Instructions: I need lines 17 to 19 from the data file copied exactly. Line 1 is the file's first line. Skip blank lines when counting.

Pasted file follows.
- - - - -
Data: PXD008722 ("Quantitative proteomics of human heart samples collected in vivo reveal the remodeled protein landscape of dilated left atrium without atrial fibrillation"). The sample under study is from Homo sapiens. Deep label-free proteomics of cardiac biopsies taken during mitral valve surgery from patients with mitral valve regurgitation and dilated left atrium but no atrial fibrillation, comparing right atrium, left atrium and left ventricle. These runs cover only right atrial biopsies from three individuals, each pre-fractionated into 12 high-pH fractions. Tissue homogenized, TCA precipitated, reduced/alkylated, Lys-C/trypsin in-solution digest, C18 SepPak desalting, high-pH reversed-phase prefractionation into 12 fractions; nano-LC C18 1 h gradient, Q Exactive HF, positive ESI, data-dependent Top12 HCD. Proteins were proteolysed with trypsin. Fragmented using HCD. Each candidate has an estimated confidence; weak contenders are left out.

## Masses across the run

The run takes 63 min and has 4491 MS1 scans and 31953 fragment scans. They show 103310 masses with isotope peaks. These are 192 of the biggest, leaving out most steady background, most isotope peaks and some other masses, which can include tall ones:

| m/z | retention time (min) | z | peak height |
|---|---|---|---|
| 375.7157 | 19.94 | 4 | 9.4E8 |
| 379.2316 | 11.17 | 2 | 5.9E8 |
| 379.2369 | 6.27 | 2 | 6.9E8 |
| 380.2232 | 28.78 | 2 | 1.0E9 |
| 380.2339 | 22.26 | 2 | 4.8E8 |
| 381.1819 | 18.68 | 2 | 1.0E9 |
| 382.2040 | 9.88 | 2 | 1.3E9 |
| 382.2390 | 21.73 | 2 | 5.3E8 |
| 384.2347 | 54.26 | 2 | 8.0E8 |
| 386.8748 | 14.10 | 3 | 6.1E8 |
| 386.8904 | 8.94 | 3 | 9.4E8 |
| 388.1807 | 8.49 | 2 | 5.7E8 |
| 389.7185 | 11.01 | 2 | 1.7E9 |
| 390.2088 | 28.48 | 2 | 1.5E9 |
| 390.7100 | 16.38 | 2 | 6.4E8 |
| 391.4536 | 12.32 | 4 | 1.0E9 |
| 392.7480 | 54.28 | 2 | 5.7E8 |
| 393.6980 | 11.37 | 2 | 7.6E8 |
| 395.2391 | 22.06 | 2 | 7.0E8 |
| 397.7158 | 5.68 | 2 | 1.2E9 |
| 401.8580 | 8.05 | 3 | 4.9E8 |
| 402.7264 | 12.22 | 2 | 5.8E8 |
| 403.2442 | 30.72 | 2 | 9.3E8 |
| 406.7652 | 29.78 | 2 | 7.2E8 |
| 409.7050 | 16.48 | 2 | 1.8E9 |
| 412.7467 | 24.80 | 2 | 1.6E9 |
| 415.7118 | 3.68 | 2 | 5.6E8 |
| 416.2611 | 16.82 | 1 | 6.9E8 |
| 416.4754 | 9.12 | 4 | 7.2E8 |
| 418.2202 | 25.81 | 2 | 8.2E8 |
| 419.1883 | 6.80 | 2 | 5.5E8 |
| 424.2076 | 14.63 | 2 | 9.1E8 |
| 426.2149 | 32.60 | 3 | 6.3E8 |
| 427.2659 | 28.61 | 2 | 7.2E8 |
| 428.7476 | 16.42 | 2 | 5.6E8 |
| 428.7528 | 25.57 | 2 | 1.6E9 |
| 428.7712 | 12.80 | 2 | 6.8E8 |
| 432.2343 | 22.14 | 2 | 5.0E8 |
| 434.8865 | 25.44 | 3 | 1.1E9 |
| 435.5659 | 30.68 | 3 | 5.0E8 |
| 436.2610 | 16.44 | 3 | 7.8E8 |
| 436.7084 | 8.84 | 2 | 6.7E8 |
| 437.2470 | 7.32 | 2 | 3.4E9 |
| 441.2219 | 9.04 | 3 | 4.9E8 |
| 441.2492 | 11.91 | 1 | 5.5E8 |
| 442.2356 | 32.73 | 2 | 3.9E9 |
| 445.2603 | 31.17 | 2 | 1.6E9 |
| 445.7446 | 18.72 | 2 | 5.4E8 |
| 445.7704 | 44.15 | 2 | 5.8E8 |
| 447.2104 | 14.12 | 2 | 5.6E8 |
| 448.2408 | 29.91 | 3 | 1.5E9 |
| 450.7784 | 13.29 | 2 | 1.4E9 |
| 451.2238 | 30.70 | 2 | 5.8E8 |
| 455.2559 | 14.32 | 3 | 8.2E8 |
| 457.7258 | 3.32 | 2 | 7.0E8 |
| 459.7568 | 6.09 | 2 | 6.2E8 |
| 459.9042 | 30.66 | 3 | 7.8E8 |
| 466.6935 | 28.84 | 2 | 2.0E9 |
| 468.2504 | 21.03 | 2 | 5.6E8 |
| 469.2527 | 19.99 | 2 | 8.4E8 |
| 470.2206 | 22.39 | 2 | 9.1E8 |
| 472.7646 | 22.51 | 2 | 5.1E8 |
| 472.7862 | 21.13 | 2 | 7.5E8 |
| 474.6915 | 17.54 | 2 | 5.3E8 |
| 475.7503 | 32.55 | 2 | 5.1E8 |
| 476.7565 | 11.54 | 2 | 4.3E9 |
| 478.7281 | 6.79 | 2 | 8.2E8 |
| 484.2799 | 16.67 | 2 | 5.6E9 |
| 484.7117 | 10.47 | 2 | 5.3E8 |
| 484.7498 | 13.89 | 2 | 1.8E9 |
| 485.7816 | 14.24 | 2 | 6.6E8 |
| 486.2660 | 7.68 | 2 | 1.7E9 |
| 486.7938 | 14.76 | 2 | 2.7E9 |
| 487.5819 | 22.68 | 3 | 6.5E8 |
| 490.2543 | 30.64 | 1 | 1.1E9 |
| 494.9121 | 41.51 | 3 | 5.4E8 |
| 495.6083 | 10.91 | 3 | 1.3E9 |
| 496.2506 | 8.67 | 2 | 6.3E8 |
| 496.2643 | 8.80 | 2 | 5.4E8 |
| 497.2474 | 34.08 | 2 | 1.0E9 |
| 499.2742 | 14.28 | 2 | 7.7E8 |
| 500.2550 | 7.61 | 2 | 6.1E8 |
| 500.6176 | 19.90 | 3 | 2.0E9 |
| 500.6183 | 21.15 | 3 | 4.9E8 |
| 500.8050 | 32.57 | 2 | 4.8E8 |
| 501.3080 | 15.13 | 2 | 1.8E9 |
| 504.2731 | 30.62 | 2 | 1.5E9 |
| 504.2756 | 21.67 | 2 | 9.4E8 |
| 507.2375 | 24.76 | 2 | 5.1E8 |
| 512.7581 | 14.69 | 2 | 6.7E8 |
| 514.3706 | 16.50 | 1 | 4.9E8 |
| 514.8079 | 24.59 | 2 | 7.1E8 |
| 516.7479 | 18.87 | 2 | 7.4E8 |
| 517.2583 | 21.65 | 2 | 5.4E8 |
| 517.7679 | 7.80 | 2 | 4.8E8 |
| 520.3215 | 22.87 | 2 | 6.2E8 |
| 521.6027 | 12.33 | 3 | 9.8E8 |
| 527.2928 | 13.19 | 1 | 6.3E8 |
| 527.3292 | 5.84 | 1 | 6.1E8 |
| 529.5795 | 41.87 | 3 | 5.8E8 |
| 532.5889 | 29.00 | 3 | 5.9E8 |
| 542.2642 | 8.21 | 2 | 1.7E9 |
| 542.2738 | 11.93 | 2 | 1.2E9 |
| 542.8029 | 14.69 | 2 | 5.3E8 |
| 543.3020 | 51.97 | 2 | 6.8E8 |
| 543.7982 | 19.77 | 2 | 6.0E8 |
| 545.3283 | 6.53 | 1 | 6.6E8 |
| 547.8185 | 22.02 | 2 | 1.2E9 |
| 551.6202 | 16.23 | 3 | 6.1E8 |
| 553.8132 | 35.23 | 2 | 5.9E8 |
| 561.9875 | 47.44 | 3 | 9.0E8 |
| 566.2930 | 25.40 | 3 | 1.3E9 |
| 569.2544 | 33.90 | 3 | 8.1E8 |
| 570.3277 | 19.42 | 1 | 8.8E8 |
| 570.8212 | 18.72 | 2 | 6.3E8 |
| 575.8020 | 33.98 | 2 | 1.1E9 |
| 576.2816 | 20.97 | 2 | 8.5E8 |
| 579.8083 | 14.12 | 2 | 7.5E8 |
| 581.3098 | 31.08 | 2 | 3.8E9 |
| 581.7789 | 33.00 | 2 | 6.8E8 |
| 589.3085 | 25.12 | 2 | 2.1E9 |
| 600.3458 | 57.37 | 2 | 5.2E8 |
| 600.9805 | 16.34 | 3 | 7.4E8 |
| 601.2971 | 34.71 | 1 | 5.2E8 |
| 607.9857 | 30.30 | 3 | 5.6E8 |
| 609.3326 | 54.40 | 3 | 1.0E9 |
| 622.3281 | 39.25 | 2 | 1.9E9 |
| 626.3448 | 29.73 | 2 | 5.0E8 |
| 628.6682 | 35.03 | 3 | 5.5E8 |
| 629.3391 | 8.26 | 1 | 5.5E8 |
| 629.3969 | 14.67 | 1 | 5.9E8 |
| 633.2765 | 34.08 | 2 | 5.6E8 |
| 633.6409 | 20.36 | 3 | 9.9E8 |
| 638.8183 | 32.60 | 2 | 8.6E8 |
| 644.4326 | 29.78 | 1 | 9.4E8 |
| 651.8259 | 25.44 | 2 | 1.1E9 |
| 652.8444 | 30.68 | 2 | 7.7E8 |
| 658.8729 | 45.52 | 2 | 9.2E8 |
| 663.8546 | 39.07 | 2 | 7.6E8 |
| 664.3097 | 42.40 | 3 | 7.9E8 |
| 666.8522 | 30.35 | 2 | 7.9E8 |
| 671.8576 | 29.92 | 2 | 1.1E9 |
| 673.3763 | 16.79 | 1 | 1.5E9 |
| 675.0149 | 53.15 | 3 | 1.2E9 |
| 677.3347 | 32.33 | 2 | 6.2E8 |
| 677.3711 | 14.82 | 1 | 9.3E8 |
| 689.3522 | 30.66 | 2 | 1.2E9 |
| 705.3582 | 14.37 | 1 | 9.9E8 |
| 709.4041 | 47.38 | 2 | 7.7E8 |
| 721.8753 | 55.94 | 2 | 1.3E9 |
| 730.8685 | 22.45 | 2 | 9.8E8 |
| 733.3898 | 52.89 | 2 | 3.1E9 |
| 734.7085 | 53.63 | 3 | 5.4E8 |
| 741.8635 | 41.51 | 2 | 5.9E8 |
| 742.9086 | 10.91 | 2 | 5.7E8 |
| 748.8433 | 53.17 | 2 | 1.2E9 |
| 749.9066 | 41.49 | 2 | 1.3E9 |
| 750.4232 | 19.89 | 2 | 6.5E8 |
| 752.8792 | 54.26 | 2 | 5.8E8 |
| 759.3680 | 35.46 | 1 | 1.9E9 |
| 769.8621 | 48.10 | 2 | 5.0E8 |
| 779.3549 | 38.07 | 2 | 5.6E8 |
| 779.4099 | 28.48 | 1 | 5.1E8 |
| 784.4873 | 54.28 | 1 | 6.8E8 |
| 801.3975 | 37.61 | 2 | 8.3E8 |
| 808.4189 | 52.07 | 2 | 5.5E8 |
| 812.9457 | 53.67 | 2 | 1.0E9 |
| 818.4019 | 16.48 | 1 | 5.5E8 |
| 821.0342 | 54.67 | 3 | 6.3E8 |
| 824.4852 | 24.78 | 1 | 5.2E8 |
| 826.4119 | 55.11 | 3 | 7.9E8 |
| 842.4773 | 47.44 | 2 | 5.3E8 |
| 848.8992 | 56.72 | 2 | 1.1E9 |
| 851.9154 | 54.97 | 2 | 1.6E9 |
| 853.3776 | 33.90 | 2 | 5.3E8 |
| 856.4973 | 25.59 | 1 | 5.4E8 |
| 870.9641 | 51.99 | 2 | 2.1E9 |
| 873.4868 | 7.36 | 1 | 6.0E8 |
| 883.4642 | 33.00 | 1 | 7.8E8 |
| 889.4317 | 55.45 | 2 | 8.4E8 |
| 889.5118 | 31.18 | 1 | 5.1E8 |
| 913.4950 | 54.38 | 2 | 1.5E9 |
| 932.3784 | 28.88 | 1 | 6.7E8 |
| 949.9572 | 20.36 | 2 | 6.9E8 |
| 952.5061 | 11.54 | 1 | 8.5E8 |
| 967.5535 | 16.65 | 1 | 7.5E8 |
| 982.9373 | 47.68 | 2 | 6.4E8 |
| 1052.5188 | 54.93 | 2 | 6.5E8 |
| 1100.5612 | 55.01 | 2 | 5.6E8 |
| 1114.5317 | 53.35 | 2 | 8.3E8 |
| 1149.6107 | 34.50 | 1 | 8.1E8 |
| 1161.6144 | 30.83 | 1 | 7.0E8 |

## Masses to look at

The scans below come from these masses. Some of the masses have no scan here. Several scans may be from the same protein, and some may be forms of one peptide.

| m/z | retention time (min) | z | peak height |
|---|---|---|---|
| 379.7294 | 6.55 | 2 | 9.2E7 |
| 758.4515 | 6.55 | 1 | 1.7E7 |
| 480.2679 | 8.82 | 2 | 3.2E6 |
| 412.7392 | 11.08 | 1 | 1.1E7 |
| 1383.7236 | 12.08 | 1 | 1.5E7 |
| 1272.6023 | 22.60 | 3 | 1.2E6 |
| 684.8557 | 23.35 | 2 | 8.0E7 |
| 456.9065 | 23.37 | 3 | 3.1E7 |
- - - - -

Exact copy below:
| 388.1807 | 8.49 | 2 | 5.7E8 |
| 389.7185 | 11.01 | 2 | 1.7E9 |
| 390.2088 | 28.48 | 2 | 1.5E9 |